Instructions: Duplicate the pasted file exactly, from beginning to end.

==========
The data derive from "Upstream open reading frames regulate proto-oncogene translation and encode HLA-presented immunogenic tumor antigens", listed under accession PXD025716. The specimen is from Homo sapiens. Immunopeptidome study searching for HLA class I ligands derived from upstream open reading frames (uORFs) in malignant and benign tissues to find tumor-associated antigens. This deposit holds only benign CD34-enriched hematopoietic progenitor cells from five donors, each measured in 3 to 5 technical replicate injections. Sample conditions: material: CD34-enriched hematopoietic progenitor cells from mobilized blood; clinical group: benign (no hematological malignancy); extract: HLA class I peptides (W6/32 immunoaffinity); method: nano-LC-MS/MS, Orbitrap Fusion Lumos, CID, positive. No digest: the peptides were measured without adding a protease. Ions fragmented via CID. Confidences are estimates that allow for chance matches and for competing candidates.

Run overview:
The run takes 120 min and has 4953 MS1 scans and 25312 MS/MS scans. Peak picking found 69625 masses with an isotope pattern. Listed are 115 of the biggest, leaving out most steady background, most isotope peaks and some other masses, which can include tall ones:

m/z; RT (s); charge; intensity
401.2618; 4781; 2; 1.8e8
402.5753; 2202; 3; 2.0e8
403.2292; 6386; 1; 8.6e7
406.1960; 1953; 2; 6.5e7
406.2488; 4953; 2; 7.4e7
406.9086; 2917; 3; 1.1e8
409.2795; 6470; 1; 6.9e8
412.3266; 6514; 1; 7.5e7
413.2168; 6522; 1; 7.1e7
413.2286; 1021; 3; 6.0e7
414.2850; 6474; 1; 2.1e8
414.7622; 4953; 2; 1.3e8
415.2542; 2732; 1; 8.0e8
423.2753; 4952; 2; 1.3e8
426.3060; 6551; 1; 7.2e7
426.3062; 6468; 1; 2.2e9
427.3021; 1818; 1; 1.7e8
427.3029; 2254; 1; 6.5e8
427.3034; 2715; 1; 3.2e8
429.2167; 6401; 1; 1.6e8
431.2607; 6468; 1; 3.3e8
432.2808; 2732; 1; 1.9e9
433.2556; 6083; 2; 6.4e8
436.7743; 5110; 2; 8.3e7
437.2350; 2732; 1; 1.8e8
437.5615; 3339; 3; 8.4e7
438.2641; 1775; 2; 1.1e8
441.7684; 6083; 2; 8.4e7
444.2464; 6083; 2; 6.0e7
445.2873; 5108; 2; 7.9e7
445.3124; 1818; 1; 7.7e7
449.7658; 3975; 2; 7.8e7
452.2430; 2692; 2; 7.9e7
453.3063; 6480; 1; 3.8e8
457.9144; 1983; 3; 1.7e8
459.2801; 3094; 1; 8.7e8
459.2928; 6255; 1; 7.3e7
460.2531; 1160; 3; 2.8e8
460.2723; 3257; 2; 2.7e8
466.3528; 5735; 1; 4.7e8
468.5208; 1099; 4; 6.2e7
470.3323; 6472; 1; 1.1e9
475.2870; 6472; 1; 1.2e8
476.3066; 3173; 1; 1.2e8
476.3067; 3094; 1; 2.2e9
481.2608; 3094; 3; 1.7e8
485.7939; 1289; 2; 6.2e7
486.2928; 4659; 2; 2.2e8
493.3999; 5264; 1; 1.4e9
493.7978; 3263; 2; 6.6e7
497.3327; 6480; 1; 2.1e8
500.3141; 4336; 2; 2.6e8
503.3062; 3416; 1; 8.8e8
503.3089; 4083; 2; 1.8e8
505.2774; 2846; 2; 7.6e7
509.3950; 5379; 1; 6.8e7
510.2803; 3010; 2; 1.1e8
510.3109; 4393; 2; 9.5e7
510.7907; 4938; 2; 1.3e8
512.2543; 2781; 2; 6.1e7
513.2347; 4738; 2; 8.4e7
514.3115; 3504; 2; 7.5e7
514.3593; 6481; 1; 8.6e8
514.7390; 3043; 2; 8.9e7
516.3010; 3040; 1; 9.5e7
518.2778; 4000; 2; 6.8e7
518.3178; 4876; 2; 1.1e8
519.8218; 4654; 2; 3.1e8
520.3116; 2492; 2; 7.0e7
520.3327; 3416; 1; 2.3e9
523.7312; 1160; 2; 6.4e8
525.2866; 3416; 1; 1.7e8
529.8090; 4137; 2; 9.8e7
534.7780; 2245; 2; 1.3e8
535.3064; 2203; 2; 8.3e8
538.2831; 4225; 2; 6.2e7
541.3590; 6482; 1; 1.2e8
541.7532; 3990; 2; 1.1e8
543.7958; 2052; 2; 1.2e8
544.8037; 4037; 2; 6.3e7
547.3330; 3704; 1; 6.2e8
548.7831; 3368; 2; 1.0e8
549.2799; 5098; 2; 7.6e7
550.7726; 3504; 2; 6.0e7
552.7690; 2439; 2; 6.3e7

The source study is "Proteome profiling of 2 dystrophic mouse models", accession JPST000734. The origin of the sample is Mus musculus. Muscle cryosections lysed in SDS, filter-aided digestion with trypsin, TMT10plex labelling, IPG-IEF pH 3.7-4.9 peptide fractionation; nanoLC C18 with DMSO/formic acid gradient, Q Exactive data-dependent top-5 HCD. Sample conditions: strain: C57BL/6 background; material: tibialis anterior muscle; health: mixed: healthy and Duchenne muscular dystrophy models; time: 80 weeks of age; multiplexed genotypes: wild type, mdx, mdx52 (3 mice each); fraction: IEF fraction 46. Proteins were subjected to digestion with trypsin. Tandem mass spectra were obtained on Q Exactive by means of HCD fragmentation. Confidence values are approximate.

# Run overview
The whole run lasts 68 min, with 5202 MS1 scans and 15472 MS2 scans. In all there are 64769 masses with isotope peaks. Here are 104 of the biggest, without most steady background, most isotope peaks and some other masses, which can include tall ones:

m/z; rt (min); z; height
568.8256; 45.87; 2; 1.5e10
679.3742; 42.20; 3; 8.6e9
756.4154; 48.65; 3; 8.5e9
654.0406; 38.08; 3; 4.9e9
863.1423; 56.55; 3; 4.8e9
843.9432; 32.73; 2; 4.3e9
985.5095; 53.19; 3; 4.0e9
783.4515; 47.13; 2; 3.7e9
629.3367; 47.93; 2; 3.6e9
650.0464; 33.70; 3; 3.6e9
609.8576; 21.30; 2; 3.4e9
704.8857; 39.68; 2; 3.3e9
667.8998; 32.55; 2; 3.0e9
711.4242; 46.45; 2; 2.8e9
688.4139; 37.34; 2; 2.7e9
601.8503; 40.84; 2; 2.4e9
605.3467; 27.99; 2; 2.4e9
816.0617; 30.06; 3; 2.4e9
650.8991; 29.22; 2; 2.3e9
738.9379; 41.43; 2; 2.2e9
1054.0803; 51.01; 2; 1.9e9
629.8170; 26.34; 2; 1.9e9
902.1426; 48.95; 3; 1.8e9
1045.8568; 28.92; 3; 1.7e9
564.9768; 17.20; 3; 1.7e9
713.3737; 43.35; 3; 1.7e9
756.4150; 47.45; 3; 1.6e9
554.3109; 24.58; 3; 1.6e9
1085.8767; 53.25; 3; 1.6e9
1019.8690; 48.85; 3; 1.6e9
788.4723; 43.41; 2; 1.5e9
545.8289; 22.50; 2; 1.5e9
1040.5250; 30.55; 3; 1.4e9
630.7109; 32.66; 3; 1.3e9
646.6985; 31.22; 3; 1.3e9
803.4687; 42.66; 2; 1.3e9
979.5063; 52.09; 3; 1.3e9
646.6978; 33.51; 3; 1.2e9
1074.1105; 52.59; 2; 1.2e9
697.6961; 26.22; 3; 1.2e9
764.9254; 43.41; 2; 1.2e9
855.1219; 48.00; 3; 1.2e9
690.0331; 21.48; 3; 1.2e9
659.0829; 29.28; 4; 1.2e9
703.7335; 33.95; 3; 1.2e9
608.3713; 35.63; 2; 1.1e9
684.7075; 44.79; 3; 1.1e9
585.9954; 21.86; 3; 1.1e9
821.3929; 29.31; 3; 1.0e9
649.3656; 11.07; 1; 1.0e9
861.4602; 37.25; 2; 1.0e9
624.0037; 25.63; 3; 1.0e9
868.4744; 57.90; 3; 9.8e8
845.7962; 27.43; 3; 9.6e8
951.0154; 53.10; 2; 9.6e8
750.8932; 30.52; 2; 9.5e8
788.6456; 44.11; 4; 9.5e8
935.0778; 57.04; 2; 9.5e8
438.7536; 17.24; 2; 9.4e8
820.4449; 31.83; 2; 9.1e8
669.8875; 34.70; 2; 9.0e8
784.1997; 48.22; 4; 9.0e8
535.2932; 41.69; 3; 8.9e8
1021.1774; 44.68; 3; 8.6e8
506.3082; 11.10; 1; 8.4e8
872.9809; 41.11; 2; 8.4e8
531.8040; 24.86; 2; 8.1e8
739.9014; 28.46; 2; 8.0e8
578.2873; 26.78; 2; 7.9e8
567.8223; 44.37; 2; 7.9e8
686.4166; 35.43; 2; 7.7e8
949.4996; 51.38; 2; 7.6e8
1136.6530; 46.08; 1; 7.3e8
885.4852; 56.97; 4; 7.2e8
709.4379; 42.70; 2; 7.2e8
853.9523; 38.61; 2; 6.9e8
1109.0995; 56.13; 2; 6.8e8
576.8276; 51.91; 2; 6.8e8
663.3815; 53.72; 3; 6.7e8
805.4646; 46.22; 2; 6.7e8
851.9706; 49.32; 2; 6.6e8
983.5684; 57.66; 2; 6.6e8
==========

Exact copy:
The data derive from "Upstream open reading frames regulate proto-oncogene translation and encode HLA-presented immunogenic tumor antigens", listed under accession PXD025716. The specimen is from Homo sapiens. Immunopeptidome study searching for HLA class I ligands derived from upstream open reading frames (uORFs) in malignant and benign tissues to find tumor-associated antigens. This deposit holds only benign CD34-enriched hematopoietic progenitor cells from five donors, each measured in 3 to 5 technical replicate injections. Sample conditions: material: CD34-enriched hematopoietic progenitor cells from mobilized blood; clinical group: benign (no hematological malignancy); extract: HLA class I peptides (W6/32 immunoaffinity); method: nano-LC-MS/MS, Orbitrap Fusion Lumos, CID, positive. No digest: the peptides were measured without adding a protease. Ions fragmented via CID. Confidences are estimates that allow for chance matches and for competing candidates.

Run overview:
The run takes 120 min and has 4953 MS1 scans and 25312 MS/MS scans. Peak picking found 69625 masses with an isotope pattern. Listed are 115 of the biggest, leaving out most steady background, most isotope peaks and some other masses, which can include tall ones:

m/z; RT (s); charge; intensity
401.2618; 4781; 2; 1.8e8
402.5753; 2202; 3; 2.0e8
403.2292; 6386; 1; 8.6e7
406.1960; 1953; 2; 6.5e7
406.2488; 4953; 2; 7.4e7
406.9086; 2917; 3; 1.1e8
409.2795; 6470; 1; 6.9e8
412.3266; 6514; 1; 7.5e7
413.2168; 6522; 1; 7.1e7
413.2286; 1021; 3; 6.0e7
414.2850; 6474; 1; 2.1e8
414.7622; 4953; 2; 1.3e8
415.2542; 2732; 1; 8.0e8
423.2753; 4952; 2; 1.3e8
426.3060; 6551; 1; 7.2e7
426.3062; 6468; 1; 2.2e9
427.3021; 1818; 1; 1.7e8
427.3029; 2254; 1; 6.5e8
427.3034; 2715; 1; 3.2e8
429.2167; 6401; 1; 1.6e8
431.2607; 6468; 1; 3.3e8
432.2808; 2732; 1; 1.9e9
433.2556; 6083; 2; 6.4e8
436.7743; 5110; 2; 8.3e7
437.2350; 2732; 1; 1.8e8
437.5615; 3339; 3; 8.4e7
438.2641; 1775; 2; 1.1e8
441.7684; 6083; 2; 8.4e7
444.2464; 6083; 2; 6.0e7
445.2873; 5108; 2; 7.9e7
445.3124; 1818; 1; 7.7e7
449.7658; 3975; 2; 7.8e7
452.2430; 2692; 2; 7.9e7
453.3063; 6480; 1; 3.8e8
457.9144; 1983; 3; 1.7e8
459.2801; 3094; 1; 8.7e8
459.2928; 6255; 1; 7.3e7
460.2531; 1160; 3; 2.8e8
460.2723; 3257; 2; 2.7e8
466.3528; 5735; 1; 4.7e8
468.5208; 1099; 4; 6.2e7
470.3323; 6472; 1; 1.1e9
475.2870; 6472; 1; 1.2e8
476.3066; 3173; 1; 1.2e8
476.3067; 3094; 1; 2.2e9
481.2608; 3094; 3; 1.7e8
485.7939; 1289; 2; 6.2e7
486.2928; 4659; 2; 2.2e8
493.3999; 5264; 1; 1.4e9
493.7978; 3263; 2; 6.6e7
497.3327; 6480; 1; 2.1e8
500.3141; 4336; 2; 2.6e8
503.3062; 3416; 1; 8.8e8
503.3089; 4083; 2; 1.8e8
505.2774; 2846; 2; 7.6e7
509.3950; 5379; 1; 6.8e7
510.2803; 3010; 2; 1.1e8
510.3109; 4393; 2; 9.5e7
510.7907; 4938; 2; 1.3e8
512.2543; 2781; 2; 6.1e7
513.2347; 4738; 2; 8.4e7
514.3115; 3504; 2; 7.5e7
514.3593; 6481; 1; 8.6e8
514.7390; 3043; 2; 8.9e7
516.3010; 3040; 1; 9.5e7
518.2778; 4000; 2; 6.8e7
518.3178; 4876; 2; 1.1e8
519.8218; 4654; 2; 3.1e8
520.3116; 2492; 2; 7.0e7
520.3327; 3416; 1; 2.3e9
523.7312; 1160; 2; 6.4e8
525.2866; 3416; 1; 1.7e8
529.8090; 4137; 2; 9.8e7
534.7780; 2245; 2; 1.3e8
535.3064; 2203; 2; 8.3e8
538.2831; 4225; 2; 6.2e7
541.3590; 6482; 1; 1.2e8
541.7532; 3990; 2; 1.1e8
543.7958; 2052; 2; 1.2e8
544.8037; 4037; 2; 6.3e7
547.3330; 3704; 1; 6.2e8
548.7831; 3368; 2; 1.0e8
549.2799; 5098; 2; 7.6e7
550.7726; 3504; 2; 6.0e7
552.7690; 2439; 2; 6.3e7

The source study is "Proteome profiling of 2 dystrophic mouse models", accession JPST000734. The origin of the sample is Mus musculus. Muscle cryosections lysed in SDS, filter-aided digestion with trypsin, TMT10plex labelling, IPG-IEF pH 3.7-4.9 peptide fractionation; nanoLC C18 with DMSO/formic acid gradient, Q Exactive data-dependent top-5 HCD. Sample conditions: strain: C57BL/6 background; material: tibialis anterior muscle; health: mixed: healthy and Duchenne muscular dystrophy models; time: 80 weeks of age; multiplexed genotypes: wild type, mdx, mdx52 (3 mice each); fraction: IEF fraction 46. Proteins were subjected to digestion with trypsin. Tandem mass spectra were obtained on Q Exactive by means of HCD fragmentation. Confidence values are approximate.

# Run overview
The whole run lasts 68 min, with 5202 MS1 scans and 15472 MS2 scans. In all there are 64769 masses with isotope peaks. Here are 104 of the biggest, without most steady background, most isotope peaks and some other masses, which can include tall ones:

m/z; rt (min); z; height
568.8256; 45.87; 2; 1.5e10
679.3742; 42.20; 3; 8.6e9
756.4154; 48.65; 3; 8.5e9
654.0406; 38.08; 3; 4.9e9
863.1423; 56.55; 3; 4.8e9
843.9432; 32.73; 2; 4.3e9
985.5095; 53.19; 3; 4.0e9
783.4515; 47.13; 2; 3.7e9
629.3367; 47.93; 2; 3.6e9
650.0464; 33.70; 3; 3.6e9
609.8576; 21.30; 2; 3.4e9
704.8857; 39.68; 2; 3.3e9
667.8998; 32.55; 2; 3.0e9
711.4242; 46.45; 2; 2.8e9
688.4139; 37.34; 2; 2.7e9
601.8503; 40.84; 2; 2.4e9
605.3467; 27.99; 2; 2.4e9
816.0617; 30.06; 3; 2.4e9
650.8991; 29.22; 2; 2.3e9
738.9379; 41.43; 2; 2.2e9
1054.0803; 51.01; 2; 1.9e9
629.8170; 26.34; 2; 1.9e9
902.1426; 48.95; 3; 1.8e9
1045.8568; 28.92; 3; 1.7e9
564.9768; 17.20; 3; 1.7e9
713.3737; 43.35; 3; 1.7e9
756.4150; 47.45; 3; 1.6e9
554.3109; 24.58; 3; 1.6e9
1085.8767; 53.25; 3; 1.6e9
1019.8690; 48.85; 3; 1.6e9
788.4723; 43.41; 2; 1.5e9
545.8289; 22.50; 2; 1.5e9
1040.5250; 30.55; 3; 1.4e9
630.7109; 32.66; 3; 1.3e9
646.6985; 31.22; 3; 1.3e9
803.4687; 42.66; 2; 1.3e9
979.5063; 52.09; 3; 1.3e9
646.6978; 33.51; 3; 1.2e9
1074.1105; 52.59; 2; 1.2e9
697.6961; 26.22; 3; 1.2e9
764.9254; 43.41; 2; 1.2e9
855.1219; 48.00; 3; 1.2e9
690.0331; 21.48; 3; 1.2e9
659.0829; 29.28; 4; 1.2e9
703.7335; 33.95; 3; 1.2e9
608.3713; 35.63; 2; 1.1e9
684.7075; 44.79; 3; 1.1e9
585.9954; 21.86; 3; 1.1e9
821.3929; 29.31; 3; 1.0e9
649.3656; 11.07; 1; 1.0e9
861.4602; 37.25; 2; 1.0e9
624.0037; 25.63; 3; 1.0e9
868.4744; 57.90; 3; 9.8e8
845.7962; 27.43; 3; 9.6e8
951.0154; 53.10; 2; 9.6e8
750.8932; 30.52; 2; 9.5e8
788.6456; 44.11; 4; 9.5e8
935.0778; 57.04; 2; 9.5e8
438.7536; 17.24; 2; 9.4e8
820.4449; 31.83; 2; 9.1e8
669.8875; 34.70; 2; 9.0e8
784.1997; 48.22; 4; 9.0e8
535.2932; 41.69; 3; 8.9e8
1021.1774; 44.68; 3; 8.6e8
506.3082; 11.10; 1; 8.4e8
872.9809; 41.11; 2; 8.4e8
531.8040; 24.86; 2; 8.1e8
739.9014; 28.46; 2; 8.0e8
578.2873; 26.78; 2; 7.9e8
567.8223; 44.37; 2; 7.9e8
686.4166; 35.43; 2; 7.7e8
949.4996; 51.38; 2; 7.6e8
1136.6530; 46.08; 1; 7.3e8
885.4852; 56.97; 4; 7.2e8
709.4379; 42.70; 2; 7.2e8
853.9523; 38.61; 2; 6.9e8
1109.0995; 56.13; 2; 6.8e8
576.8276; 51.91; 2; 6.8e8
663.3815; 53.72; 3; 6.7e8
805.4646; 46.22; 2; 6.7e8
851.9706; 49.32; 2; 6.6e8
983.5684; 57.66; 2; 6.6e8